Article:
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Two down; 7,998 (or so) to go. That’s the count for Bayer AG in its defense of lawsuits alleging health problems caused by the company’s anti-cholesterol drug, Baycol. The first two trial verdicts were wins for the international drug company. The most recent ruling came in Hinds County, Mississippi, on April 3. A jury there decided that Bayer was not liable to Virgie Hardy, who sought $50,000 in damages for leg muscle pains she claimed were caused by the drug. The other decision, which came on March 18, was a surprise to some, particularly after the plaintiffs counsel had boasted of securing potentially damaging internal company documents to show the Corpus Christi jury. But that smoking gun strategy misfired when jurors returned a unanimous verdict in Bayer’s favor after a four-week trial. The jury expressly rejected claims, based on those documents, that Bayer knew the drug was unreasonably dangerous when it rolled Baycol out in 1995 and had not fully informed prescribing physicians about those dangers. “It feels very good,” says Bayer’s chief trial counsel, Philip Beck, a partner at Chicago’s Bartlit Beck Herman Palenchar & Scott. That feeling may not last for long. More than 700 new Baycol cases were filed during the monthlong trial. More than 8,400 are pending nationwide. The Texas suit was filed by Corpus Christi trial lawyer Mikal Watts on behalf of 82-year-old Hollis Haltom. He claimed that a trial prescription of a 0.08-milligram dose of Baycol triggered a debilitating case of rhabdomyolsis. The condition causes large muscles to die, flooding the body with toxins and often resulting in kidney damage and sometimes death. Poor Plaintiff Choice? After the decision, Watts and his firm limited their comments to a promise to appeal and to “fight until the last dog dies.” But other lawyers speculated that the combination of an elderly plaintiff with a lengthy medical history and a damages demand for nearly $560 million may have done in the Haltom case. “Jurors do not cut a lot of slack . . . for older sick patients who are looking to recover a lot of money,” says Dallas attorney C.L. “Mike” Schmidt. “I don’t know why.” Schmidt, who represents more than 1,000 Baycol plaintiffs, will try his first such case in June. “The negligence is exactly the same, no matter how old and sick you are,” he says. Wilmington lawyer Thomas Lamb says he represents fewer than 100 Baycol plaintiffs, taking cases only when a rhabdomyolsis diagnosis is confirmed or strongly indicated. Lamb says that he had followed the Haltom trial closely and that he believed that Bayer’s strategy was to shift the blame to Haltom’s doctor, Lee Guinn, who testified at the trial. He calls the tactic “unfair,” adding, “Bayer didn’t tell doctors that Baycol was much more dangerous” than other drugs in its class. When asked, Lamb also says that Haltom’s age and lengthy medical history made him a less than ideal plaintiff. Charles Zimmerman of Minneapolis, co�lead counsel for the 5,000-case Baycol multidistrict litigation, will face Bayer lead counsel Beck in two trials set for June. Beck won a second, smaller but not insignificant posttrial victory in mid-March, when the judge decided not to hold a hearing to consider sanctions against Bayer for sending a letter to more than 2,000 potential jurors living in the Corpus Christi area before trial. In the letter, a Bayer vice president for corporate communications recounted the company’s development of the drug and attempted to portray Bayer as acting “responsibly and appropriately” through all phases of Baycol’s life. The drug was voluntarily withdrawn from the market in 1999. Beck says the letter went out without his knowledge, and that attorneys for both sides had determined early on that none of the 12 jurors and two alternates selected for the trial had actually received it.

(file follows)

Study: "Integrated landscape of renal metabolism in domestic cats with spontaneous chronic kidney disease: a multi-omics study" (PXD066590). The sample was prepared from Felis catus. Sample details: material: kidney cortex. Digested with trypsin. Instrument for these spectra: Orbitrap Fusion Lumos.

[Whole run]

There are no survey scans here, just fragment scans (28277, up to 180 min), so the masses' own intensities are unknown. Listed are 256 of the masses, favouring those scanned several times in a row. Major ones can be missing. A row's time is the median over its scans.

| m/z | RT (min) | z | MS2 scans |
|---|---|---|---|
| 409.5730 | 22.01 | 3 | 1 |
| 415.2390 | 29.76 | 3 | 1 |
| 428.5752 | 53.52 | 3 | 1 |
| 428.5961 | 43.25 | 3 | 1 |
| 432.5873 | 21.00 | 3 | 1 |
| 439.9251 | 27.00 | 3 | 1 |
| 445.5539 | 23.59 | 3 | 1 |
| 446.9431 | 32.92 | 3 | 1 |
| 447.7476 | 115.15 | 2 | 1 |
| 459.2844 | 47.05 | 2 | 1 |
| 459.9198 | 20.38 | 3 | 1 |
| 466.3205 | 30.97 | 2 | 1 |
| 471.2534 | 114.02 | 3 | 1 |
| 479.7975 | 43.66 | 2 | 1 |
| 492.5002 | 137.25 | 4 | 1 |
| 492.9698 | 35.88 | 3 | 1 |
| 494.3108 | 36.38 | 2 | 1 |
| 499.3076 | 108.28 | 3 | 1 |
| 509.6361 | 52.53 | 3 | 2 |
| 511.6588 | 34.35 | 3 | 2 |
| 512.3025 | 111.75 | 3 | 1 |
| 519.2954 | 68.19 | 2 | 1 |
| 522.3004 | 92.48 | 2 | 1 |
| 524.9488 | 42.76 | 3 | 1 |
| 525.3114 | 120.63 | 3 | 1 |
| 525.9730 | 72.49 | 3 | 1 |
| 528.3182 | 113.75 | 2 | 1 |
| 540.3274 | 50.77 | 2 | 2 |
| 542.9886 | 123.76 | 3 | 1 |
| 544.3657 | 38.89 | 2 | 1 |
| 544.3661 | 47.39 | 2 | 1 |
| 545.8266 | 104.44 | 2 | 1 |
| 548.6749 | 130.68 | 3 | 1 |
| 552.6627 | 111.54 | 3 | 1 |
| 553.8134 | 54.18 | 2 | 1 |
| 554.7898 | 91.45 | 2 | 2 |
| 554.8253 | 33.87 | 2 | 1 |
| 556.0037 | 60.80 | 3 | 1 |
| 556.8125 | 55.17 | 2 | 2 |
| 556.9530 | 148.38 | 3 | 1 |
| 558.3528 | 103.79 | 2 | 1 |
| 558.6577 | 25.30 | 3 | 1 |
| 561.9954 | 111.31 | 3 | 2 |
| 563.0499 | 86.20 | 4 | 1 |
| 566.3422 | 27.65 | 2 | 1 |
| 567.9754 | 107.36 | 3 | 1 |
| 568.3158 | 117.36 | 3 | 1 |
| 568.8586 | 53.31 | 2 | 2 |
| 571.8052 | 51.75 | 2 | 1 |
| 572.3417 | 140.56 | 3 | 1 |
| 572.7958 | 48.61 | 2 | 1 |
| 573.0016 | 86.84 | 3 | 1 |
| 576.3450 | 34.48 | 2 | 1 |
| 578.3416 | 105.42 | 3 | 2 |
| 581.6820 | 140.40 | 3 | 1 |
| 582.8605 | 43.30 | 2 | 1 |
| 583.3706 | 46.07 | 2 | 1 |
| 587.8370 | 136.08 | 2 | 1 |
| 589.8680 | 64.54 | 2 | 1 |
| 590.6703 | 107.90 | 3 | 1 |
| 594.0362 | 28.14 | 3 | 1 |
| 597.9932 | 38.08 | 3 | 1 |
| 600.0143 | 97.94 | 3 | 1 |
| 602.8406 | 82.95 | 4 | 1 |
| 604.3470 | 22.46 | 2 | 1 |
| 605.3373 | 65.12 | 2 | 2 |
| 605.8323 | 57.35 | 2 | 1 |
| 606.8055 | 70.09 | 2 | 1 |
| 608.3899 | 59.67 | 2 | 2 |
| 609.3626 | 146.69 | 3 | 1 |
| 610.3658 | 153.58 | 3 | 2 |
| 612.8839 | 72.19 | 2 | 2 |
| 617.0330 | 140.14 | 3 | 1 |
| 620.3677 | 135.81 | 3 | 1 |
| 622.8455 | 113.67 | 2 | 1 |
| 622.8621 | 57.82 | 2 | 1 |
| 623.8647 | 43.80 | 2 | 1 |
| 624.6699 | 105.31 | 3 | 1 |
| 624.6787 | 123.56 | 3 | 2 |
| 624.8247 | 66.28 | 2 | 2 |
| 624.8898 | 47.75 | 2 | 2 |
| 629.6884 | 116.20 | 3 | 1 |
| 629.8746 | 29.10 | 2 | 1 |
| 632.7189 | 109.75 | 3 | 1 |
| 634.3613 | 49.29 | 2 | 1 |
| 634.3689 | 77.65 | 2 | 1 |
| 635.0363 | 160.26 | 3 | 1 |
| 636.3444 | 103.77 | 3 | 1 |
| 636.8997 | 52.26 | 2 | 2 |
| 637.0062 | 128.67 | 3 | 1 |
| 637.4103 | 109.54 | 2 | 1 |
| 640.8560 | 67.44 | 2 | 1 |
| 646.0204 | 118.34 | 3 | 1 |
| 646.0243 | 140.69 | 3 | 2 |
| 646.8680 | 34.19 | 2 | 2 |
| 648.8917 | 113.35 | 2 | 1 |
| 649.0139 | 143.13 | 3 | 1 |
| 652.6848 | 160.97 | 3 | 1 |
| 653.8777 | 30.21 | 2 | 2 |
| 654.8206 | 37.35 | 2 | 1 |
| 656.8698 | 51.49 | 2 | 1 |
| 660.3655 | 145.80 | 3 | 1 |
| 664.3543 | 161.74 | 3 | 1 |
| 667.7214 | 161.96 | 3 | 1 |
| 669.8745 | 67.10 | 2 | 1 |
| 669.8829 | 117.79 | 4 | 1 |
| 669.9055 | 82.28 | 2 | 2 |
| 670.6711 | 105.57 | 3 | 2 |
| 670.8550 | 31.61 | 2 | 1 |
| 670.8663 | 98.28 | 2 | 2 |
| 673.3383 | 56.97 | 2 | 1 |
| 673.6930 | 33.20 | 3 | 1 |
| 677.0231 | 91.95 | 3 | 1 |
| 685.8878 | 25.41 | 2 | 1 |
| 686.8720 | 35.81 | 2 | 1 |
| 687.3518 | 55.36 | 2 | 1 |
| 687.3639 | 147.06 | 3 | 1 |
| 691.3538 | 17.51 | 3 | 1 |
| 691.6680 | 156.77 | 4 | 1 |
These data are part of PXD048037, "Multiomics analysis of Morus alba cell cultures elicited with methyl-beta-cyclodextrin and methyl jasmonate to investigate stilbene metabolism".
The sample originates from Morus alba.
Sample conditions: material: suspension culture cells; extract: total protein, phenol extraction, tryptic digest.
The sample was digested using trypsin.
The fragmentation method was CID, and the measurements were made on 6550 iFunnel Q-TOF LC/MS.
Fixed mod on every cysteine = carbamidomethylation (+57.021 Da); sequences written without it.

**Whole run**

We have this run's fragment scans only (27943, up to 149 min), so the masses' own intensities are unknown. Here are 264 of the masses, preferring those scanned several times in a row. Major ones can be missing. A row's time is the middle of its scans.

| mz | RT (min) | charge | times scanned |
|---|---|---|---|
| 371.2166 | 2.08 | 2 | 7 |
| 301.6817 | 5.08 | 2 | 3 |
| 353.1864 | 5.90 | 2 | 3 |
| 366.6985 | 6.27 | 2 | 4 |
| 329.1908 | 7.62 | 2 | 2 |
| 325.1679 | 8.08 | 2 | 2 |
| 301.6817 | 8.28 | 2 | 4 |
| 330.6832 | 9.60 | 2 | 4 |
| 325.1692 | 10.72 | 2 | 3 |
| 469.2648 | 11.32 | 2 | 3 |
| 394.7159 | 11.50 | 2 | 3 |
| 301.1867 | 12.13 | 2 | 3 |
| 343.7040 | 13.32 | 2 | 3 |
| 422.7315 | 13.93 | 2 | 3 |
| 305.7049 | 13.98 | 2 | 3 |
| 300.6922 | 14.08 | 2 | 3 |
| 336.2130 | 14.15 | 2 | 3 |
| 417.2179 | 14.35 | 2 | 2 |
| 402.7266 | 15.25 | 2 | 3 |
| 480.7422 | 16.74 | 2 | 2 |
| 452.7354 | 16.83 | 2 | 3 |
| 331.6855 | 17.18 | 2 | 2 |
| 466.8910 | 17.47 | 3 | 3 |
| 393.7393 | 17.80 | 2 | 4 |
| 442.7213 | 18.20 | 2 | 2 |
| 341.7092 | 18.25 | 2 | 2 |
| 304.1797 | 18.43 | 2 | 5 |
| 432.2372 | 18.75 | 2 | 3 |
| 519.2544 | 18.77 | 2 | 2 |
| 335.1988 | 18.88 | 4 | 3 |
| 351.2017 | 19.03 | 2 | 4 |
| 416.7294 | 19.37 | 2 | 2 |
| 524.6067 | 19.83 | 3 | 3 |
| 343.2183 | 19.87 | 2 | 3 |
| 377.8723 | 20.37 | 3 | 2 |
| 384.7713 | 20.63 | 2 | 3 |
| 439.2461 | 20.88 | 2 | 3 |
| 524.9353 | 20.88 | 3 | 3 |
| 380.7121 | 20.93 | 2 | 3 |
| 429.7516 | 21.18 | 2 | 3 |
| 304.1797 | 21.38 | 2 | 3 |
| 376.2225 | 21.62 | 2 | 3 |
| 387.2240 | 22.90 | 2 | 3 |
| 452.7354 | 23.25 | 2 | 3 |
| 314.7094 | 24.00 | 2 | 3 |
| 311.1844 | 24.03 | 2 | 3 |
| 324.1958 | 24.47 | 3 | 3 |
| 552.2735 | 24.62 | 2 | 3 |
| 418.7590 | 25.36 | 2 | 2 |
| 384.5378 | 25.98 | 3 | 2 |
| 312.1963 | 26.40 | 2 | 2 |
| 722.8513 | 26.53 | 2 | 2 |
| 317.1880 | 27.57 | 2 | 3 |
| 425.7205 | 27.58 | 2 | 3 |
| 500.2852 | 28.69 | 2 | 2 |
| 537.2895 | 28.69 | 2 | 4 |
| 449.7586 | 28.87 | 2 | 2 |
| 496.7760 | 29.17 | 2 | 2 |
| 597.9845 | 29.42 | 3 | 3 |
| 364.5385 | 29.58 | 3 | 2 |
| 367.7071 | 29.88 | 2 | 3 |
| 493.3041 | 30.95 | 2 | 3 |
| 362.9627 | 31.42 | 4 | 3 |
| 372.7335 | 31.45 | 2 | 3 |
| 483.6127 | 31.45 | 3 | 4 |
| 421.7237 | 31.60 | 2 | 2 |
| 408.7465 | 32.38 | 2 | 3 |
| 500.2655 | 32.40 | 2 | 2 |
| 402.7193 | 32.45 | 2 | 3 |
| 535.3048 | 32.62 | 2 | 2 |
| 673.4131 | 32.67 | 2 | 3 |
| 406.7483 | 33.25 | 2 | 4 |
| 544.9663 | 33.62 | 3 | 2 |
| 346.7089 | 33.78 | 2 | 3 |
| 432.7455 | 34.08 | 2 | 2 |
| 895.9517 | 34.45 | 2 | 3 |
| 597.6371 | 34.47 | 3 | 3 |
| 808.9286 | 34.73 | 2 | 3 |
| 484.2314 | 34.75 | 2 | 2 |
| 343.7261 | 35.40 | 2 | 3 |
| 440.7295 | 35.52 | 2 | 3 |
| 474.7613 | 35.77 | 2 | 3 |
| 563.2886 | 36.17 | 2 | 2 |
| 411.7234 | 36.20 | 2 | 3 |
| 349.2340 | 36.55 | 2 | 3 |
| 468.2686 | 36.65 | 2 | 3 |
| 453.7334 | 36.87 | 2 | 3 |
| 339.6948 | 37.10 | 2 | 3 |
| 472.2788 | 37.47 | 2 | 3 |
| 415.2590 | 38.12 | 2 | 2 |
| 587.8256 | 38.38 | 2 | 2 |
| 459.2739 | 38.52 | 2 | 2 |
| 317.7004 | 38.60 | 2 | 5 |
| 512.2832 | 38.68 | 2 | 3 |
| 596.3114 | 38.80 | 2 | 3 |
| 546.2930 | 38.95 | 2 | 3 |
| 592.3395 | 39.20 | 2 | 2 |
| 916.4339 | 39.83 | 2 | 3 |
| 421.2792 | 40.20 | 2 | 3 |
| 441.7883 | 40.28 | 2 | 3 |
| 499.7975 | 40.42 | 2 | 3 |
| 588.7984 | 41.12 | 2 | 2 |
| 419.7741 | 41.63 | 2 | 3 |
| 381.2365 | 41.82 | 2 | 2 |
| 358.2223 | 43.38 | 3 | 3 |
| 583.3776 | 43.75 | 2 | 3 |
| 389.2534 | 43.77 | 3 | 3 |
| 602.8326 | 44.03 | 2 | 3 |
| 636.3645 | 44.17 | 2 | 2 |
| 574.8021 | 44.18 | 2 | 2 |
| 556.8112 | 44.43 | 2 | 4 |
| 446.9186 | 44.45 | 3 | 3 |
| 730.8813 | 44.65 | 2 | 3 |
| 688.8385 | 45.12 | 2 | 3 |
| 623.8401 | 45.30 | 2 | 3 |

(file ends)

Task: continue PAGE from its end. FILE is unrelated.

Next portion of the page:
A version of this article originally appeared in The National Law Journal, a sibling publication of Corporate Counsel and a part of American Lawyer Media.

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